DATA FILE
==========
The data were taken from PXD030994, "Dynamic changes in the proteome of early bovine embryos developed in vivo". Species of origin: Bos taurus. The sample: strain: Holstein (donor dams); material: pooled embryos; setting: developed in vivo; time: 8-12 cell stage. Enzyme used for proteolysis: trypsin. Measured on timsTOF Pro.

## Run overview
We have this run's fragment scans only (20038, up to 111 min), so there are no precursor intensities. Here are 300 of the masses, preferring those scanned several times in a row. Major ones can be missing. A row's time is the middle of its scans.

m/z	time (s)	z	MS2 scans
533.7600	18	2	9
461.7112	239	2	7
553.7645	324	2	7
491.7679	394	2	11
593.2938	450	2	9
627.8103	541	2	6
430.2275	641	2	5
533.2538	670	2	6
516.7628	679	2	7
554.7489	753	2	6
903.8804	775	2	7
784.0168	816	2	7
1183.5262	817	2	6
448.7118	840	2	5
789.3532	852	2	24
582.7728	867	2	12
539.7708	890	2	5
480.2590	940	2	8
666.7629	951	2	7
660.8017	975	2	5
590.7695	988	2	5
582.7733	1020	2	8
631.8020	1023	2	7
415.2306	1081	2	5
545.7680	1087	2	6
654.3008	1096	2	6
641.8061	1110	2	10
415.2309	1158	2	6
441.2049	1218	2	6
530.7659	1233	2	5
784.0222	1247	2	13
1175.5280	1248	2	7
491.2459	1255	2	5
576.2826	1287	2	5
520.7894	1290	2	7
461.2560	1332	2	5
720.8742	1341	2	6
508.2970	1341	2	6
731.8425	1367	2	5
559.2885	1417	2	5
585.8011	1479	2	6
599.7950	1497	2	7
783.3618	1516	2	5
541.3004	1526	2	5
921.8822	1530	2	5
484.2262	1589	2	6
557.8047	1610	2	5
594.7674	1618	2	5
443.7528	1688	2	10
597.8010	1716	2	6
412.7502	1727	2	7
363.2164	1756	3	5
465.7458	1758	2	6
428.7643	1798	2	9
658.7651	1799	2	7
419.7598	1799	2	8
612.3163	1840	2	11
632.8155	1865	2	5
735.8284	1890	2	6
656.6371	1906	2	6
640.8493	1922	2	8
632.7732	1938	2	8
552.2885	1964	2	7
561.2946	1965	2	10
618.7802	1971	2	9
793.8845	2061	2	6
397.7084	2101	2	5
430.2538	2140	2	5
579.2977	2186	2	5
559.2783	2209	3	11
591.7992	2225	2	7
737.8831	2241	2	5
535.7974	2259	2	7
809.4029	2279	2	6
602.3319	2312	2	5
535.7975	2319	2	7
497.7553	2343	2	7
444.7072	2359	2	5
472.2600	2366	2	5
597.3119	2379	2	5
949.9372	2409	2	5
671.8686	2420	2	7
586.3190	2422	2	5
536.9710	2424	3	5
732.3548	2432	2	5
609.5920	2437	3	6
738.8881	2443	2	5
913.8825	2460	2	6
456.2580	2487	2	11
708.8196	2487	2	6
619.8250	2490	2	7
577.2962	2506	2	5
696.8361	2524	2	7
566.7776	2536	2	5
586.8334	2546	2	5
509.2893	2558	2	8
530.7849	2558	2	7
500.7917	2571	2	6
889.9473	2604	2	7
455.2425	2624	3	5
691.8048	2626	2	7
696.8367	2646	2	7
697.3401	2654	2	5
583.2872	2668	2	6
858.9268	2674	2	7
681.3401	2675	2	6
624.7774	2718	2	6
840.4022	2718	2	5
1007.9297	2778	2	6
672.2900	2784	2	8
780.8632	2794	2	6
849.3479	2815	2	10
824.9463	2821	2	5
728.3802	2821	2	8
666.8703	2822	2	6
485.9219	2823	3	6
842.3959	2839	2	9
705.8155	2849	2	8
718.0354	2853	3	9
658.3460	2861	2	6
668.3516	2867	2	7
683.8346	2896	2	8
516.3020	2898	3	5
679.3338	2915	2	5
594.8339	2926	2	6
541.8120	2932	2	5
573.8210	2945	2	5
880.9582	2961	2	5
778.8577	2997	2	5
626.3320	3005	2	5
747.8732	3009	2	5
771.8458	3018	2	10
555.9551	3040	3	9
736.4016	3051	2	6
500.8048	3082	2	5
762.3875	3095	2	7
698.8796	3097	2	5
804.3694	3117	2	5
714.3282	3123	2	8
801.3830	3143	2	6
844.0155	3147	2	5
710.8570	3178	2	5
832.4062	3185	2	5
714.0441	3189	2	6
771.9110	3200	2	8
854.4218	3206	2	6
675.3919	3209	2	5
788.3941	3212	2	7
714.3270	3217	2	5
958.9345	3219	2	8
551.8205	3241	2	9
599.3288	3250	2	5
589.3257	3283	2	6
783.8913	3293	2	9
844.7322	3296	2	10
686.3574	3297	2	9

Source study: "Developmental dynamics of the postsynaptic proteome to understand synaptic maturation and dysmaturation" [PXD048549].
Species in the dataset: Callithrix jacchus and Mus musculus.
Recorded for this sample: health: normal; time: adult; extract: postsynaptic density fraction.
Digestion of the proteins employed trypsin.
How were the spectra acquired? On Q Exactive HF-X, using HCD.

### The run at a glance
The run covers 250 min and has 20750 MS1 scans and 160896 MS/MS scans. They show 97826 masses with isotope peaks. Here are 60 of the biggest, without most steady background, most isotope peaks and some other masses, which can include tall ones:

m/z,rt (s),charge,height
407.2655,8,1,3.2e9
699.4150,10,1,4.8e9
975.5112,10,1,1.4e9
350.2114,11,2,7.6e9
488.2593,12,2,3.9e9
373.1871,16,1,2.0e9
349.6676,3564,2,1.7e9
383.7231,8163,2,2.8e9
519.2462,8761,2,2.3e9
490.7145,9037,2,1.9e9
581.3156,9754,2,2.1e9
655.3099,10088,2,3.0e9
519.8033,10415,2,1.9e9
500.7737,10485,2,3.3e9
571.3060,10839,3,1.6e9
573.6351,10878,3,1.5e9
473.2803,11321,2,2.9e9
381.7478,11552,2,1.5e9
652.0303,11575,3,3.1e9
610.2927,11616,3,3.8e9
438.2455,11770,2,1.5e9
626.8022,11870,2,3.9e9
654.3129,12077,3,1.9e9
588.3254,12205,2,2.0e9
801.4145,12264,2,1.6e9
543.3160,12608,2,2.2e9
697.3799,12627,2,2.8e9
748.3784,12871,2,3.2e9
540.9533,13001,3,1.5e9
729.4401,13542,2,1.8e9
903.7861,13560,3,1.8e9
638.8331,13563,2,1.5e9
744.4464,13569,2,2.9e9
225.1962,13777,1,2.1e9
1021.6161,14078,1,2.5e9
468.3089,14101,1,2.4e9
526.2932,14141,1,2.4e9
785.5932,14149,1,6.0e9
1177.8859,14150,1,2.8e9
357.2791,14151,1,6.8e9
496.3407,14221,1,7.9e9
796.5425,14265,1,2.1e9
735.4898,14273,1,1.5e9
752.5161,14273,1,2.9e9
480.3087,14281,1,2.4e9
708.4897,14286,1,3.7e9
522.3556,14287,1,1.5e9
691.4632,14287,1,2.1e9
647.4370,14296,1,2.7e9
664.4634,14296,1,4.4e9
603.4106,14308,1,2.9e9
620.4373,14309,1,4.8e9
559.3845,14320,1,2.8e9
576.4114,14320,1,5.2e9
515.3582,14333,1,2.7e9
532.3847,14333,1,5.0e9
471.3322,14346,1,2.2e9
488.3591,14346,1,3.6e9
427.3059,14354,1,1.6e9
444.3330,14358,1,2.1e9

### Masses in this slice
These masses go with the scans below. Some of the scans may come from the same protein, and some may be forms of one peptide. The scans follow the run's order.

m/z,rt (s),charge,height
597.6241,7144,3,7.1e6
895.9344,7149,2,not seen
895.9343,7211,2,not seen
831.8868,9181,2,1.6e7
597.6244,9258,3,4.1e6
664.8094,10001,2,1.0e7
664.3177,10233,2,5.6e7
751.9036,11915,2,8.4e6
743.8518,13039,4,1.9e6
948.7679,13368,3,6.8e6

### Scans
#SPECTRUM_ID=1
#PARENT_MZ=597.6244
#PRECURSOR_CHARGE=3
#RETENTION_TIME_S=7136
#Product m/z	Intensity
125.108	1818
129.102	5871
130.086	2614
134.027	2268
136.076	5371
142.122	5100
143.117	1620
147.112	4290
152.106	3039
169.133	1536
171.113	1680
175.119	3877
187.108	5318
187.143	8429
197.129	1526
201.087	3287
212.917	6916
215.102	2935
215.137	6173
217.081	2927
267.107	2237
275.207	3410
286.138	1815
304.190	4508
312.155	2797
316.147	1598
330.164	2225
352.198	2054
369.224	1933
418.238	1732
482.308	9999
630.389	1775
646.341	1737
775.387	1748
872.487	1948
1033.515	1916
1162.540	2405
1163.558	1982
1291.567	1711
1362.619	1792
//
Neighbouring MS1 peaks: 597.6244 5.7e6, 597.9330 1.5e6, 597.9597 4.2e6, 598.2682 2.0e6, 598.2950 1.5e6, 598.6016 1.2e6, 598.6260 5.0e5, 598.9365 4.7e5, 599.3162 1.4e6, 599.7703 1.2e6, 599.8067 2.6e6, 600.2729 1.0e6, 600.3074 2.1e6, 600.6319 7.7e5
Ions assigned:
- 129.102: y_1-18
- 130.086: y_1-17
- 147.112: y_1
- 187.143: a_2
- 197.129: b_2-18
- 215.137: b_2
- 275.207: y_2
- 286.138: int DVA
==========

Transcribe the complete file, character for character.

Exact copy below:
The data were taken from PXD030994, "Dynamic changes in the proteome of early bovine embryos developed in vivo". Species of origin: Bos taurus. The sample: strain: Holstein (donor dams); material: pooled embryos; setting: developed in vivo; time: 8-12 cell stage. Enzyme used for proteolysis: trypsin. Measured on timsTOF Pro.

## Run overview
We have this run's fragment scans only (20038, up to 111 min), so there are no precursor intensities. Here are 300 of the masses, preferring those scanned several times in a row. Major ones can be missing. A row's time is the middle of its scans.

m/z	time (s)	z	MS2 scans
533.7600	18	2	9
461.7112	239	2	7
553.7645	324	2	7
491.7679	394	2	11
593.2938	450	2	9
627.8103	541	2	6
430.2275	641	2	5
533.2538	670	2	6
516.7628	679	2	7
554.7489	753	2	6
903.8804	775	2	7
784.0168	816	2	7
1183.5262	817	2	6
448.7118	840	2	5
789.3532	852	2	24
582.7728	867	2	12
539.7708	890	2	5
480.2590	940	2	8
666.7629	951	2	7
660.8017	975	2	5
590.7695	988	2	5
582.7733	1020	2	8
631.8020	1023	2	7
415.2306	1081	2	5
545.7680	1087	2	6
654.3008	1096	2	6
641.8061	1110	2	10
415.2309	1158	2	6
441.2049	1218	2	6
530.7659	1233	2	5
784.0222	1247	2	13
1175.5280	1248	2	7
491.2459	1255	2	5
576.2826	1287	2	5
520.7894	1290	2	7
461.2560	1332	2	5
720.8742	1341	2	6
508.2970	1341	2	6
731.8425	1367	2	5
559.2885	1417	2	5
585.8011	1479	2	6
599.7950	1497	2	7
783.3618	1516	2	5
541.3004	1526	2	5
921.8822	1530	2	5
484.2262	1589	2	6
557.8047	1610	2	5
594.7674	1618	2	5
443.7528	1688	2	10
597.8010	1716	2	6
412.7502	1727	2	7
363.2164	1756	3	5
465.7458	1758	2	6
428.7643	1798	2	9
658.7651	1799	2	7
419.7598	1799	2	8
612.3163	1840	2	11
632.8155	1865	2	5
735.8284	1890	2	6
656.6371	1906	2	6
640.8493	1922	2	8
632.7732	1938	2	8
552.2885	1964	2	7
561.2946	1965	2	10
618.7802	1971	2	9
793.8845	2061	2	6
397.7084	2101	2	5
430.2538	2140	2	5
579.2977	2186	2	5
559.2783	2209	3	11
591.7992	2225	2	7
737.8831	2241	2	5
535.7974	2259	2	7
809.4029	2279	2	6
602.3319	2312	2	5
535.7975	2319	2	7
497.7553	2343	2	7
444.7072	2359	2	5
472.2600	2366	2	5
597.3119	2379	2	5
949.9372	2409	2	5
671.8686	2420	2	7
586.3190	2422	2	5
536.9710	2424	3	5
732.3548	2432	2	5
609.5920	2437	3	6
738.8881	2443	2	5
913.8825	2460	2	6
456.2580	2487	2	11
708.8196	2487	2	6
619.8250	2490	2	7
577.2962	2506	2	5
696.8361	2524	2	7
566.7776	2536	2	5
586.8334	2546	2	5
509.2893	2558	2	8
530.7849	2558	2	7
500.7917	2571	2	6
889.9473	2604	2	7
455.2425	2624	3	5
691.8048	2626	2	7
696.8367	2646	2	7
697.3401	2654	2	5
583.2872	2668	2	6
858.9268	2674	2	7
681.3401	2675	2	6
624.7774	2718	2	6
840.4022	2718	2	5
1007.9297	2778	2	6
672.2900	2784	2	8
780.8632	2794	2	6
849.3479	2815	2	10
824.9463	2821	2	5
728.3802	2821	2	8
666.8703	2822	2	6
485.9219	2823	3	6
842.3959	2839	2	9
705.8155	2849	2	8
718.0354	2853	3	9
658.3460	2861	2	6
668.3516	2867	2	7
683.8346	2896	2	8
516.3020	2898	3	5
679.3338	2915	2	5
594.8339	2926	2	6
541.8120	2932	2	5
573.8210	2945	2	5
880.9582	2961	2	5
778.8577	2997	2	5
626.3320	3005	2	5
747.8732	3009	2	5
771.8458	3018	2	10
555.9551	3040	3	9
736.4016	3051	2	6
500.8048	3082	2	5
762.3875	3095	2	7
698.8796	3097	2	5
804.3694	3117	2	5
714.3282	3123	2	8
801.3830	3143	2	6
844.0155	3147	2	5
710.8570	3178	2	5
832.4062	3185	2	5
714.0441	3189	2	6
771.9110	3200	2	8
854.4218	3206	2	6
675.3919	3209	2	5
788.3941	3212	2	7
714.3270	3217	2	5
958.9345	3219	2	8
551.8205	3241	2	9
599.3288	3250	2	5
589.3257	3283	2	6
783.8913	3293	2	9
844.7322	3296	2	10
686.3574	3297	2	9

Source study: "Developmental dynamics of the postsynaptic proteome to understand synaptic maturation and dysmaturation" [PXD048549].
Species in the dataset: Callithrix jacchus and Mus musculus.
Recorded for this sample: health: normal; time: adult; extract: postsynaptic density fraction.
Digestion of the proteins employed trypsin.
How were the spectra acquired? On Q Exactive HF-X, using HCD.

### The run at a glance
The run covers 250 min and has 20750 MS1 scans and 160896 MS/MS scans. They show 97826 masses with isotope peaks. Here are 60 of the biggest, without most steady background, most isotope peaks and some other masses, which can include tall ones:

m/z,rt (s),charge,height
407.2655,8,1,3.2e9
699.4150,10,1,4.8e9
975.5112,10,1,1.4e9
350.2114,11,2,7.6e9
488.2593,12,2,3.9e9
373.1871,16,1,2.0e9
349.6676,3564,2,1.7e9
383.7231,8163,2,2.8e9
519.2462,8761,2,2.3e9
490.7145,9037,2,1.9e9
581.3156,9754,2,2.1e9
655.3099,10088,2,3.0e9
519.8033,10415,2,1.9e9
500.7737,10485,2,3.3e9
571.3060,10839,3,1.6e9
573.6351,10878,3,1.5e9
473.2803,11321,2,2.9e9
381.7478,11552,2,1.5e9
652.0303,11575,3,3.1e9
610.2927,11616,3,3.8e9
438.2455,11770,2,1.5e9
626.8022,11870,2,3.9e9
654.3129,12077,3,1.9e9
588.3254,12205,2,2.0e9
801.4145,12264,2,1.6e9
543.3160,12608,2,2.2e9
697.3799,12627,2,2.8e9
748.3784,12871,2,3.2e9
540.9533,13001,3,1.5e9
729.4401,13542,2,1.8e9
903.7861,13560,3,1.8e9
638.8331,13563,2,1.5e9
744.4464,13569,2,2.9e9
225.1962,13777,1,2.1e9
1021.6161,14078,1,2.5e9
468.3089,14101,1,2.4e9
526.2932,14141,1,2.4e9
785.5932,14149,1,6.0e9
1177.8859,14150,1,2.8e9
357.2791,14151,1,6.8e9
496.3407,14221,1,7.9e9
796.5425,14265,1,2.1e9
735.4898,14273,1,1.5e9
752.5161,14273,1,2.9e9
480.3087,14281,1,2.4e9
708.4897,14286,1,3.7e9
522.3556,14287,1,1.5e9
691.4632,14287,1,2.1e9
647.4370,14296,1,2.7e9
664.4634,14296,1,4.4e9
603.4106,14308,1,2.9e9
620.4373,14309,1,4.8e9
559.3845,14320,1,2.8e9
576.4114,14320,1,5.2e9
515.3582,14333,1,2.7e9
532.3847,14333,1,5.0e9
471.3322,14346,1,2.2e9
488.3591,14346,1,3.6e9
427.3059,14354,1,1.6e9
444.3330,14358,1,2.1e9

### Masses in this slice
These masses go with the scans below. Some of the scans may come from the same protein, and some may be forms of one peptide. The scans follow the run's order.

m/z,rt (s),charge,height
597.6241,7144,3,7.1e6
895.9344,7149,2,not seen
895.9343,7211,2,not seen
831.8868,9181,2,1.6e7
597.6244,9258,3,4.1e6
664.8094,10001,2,1.0e7
664.3177,10233,2,5.6e7
751.9036,11915,2,8.4e6
743.8518,13039,4,1.9e6
948.7679,13368,3,6.8e6

### Scans
#SPECTRUM_ID=1
#PARENT_MZ=597.6244
#PRECURSOR_CHARGE=3
#RETENTION_TIME_S=7136
#Product m/z	Intensity
125.108	1818
129.102	5871
130.086	2614
134.027	2268
136.076	5371
142.122	5100
143.117	1620
147.112	4290
152.106	3039
169.133	1536
171.113	1680
175.119	3877
187.108	5318
187.143	8429
197.129	1526
201.087	3287
212.917	6916
215.102	2935
215.137	6173
217.081	2927
267.107	2237
275.207	3410
286.138	1815
304.190	4508
312.155	2797
316.147	1598
330.164	2225
352.198	2054
369.224	1933
418.238	1732
482.308	9999
630.389	1775
646.341	1737
775.387	1748
872.487	1948
1033.515	1916
1162.540	2405
1163.558	1982
1291.567	1711
1362.619	1792
//
Neighbouring MS1 peaks: 597.6244 5.7e6, 597.9330 1.5e6, 597.9597 4.2e6, 598.2682 2.0e6, 598.2950 1.5e6, 598.6016 1.2e6, 598.6260 5.0e5, 598.9365 4.7e5, 599.3162 1.4e6, 599.7703 1.2e6, 599.8067 2.6e6, 600.2729 1.0e6, 600.3074 2.1e6, 600.6319 7.7e5
Ions assigned:
- 129.102: y_1-18
- 130.086: y_1-17
- 147.112: y_1
- 187.143: a_2
- 197.129: b_2-18
- 215.137: b_2
- 275.207: y_2
- 286.138: int DVA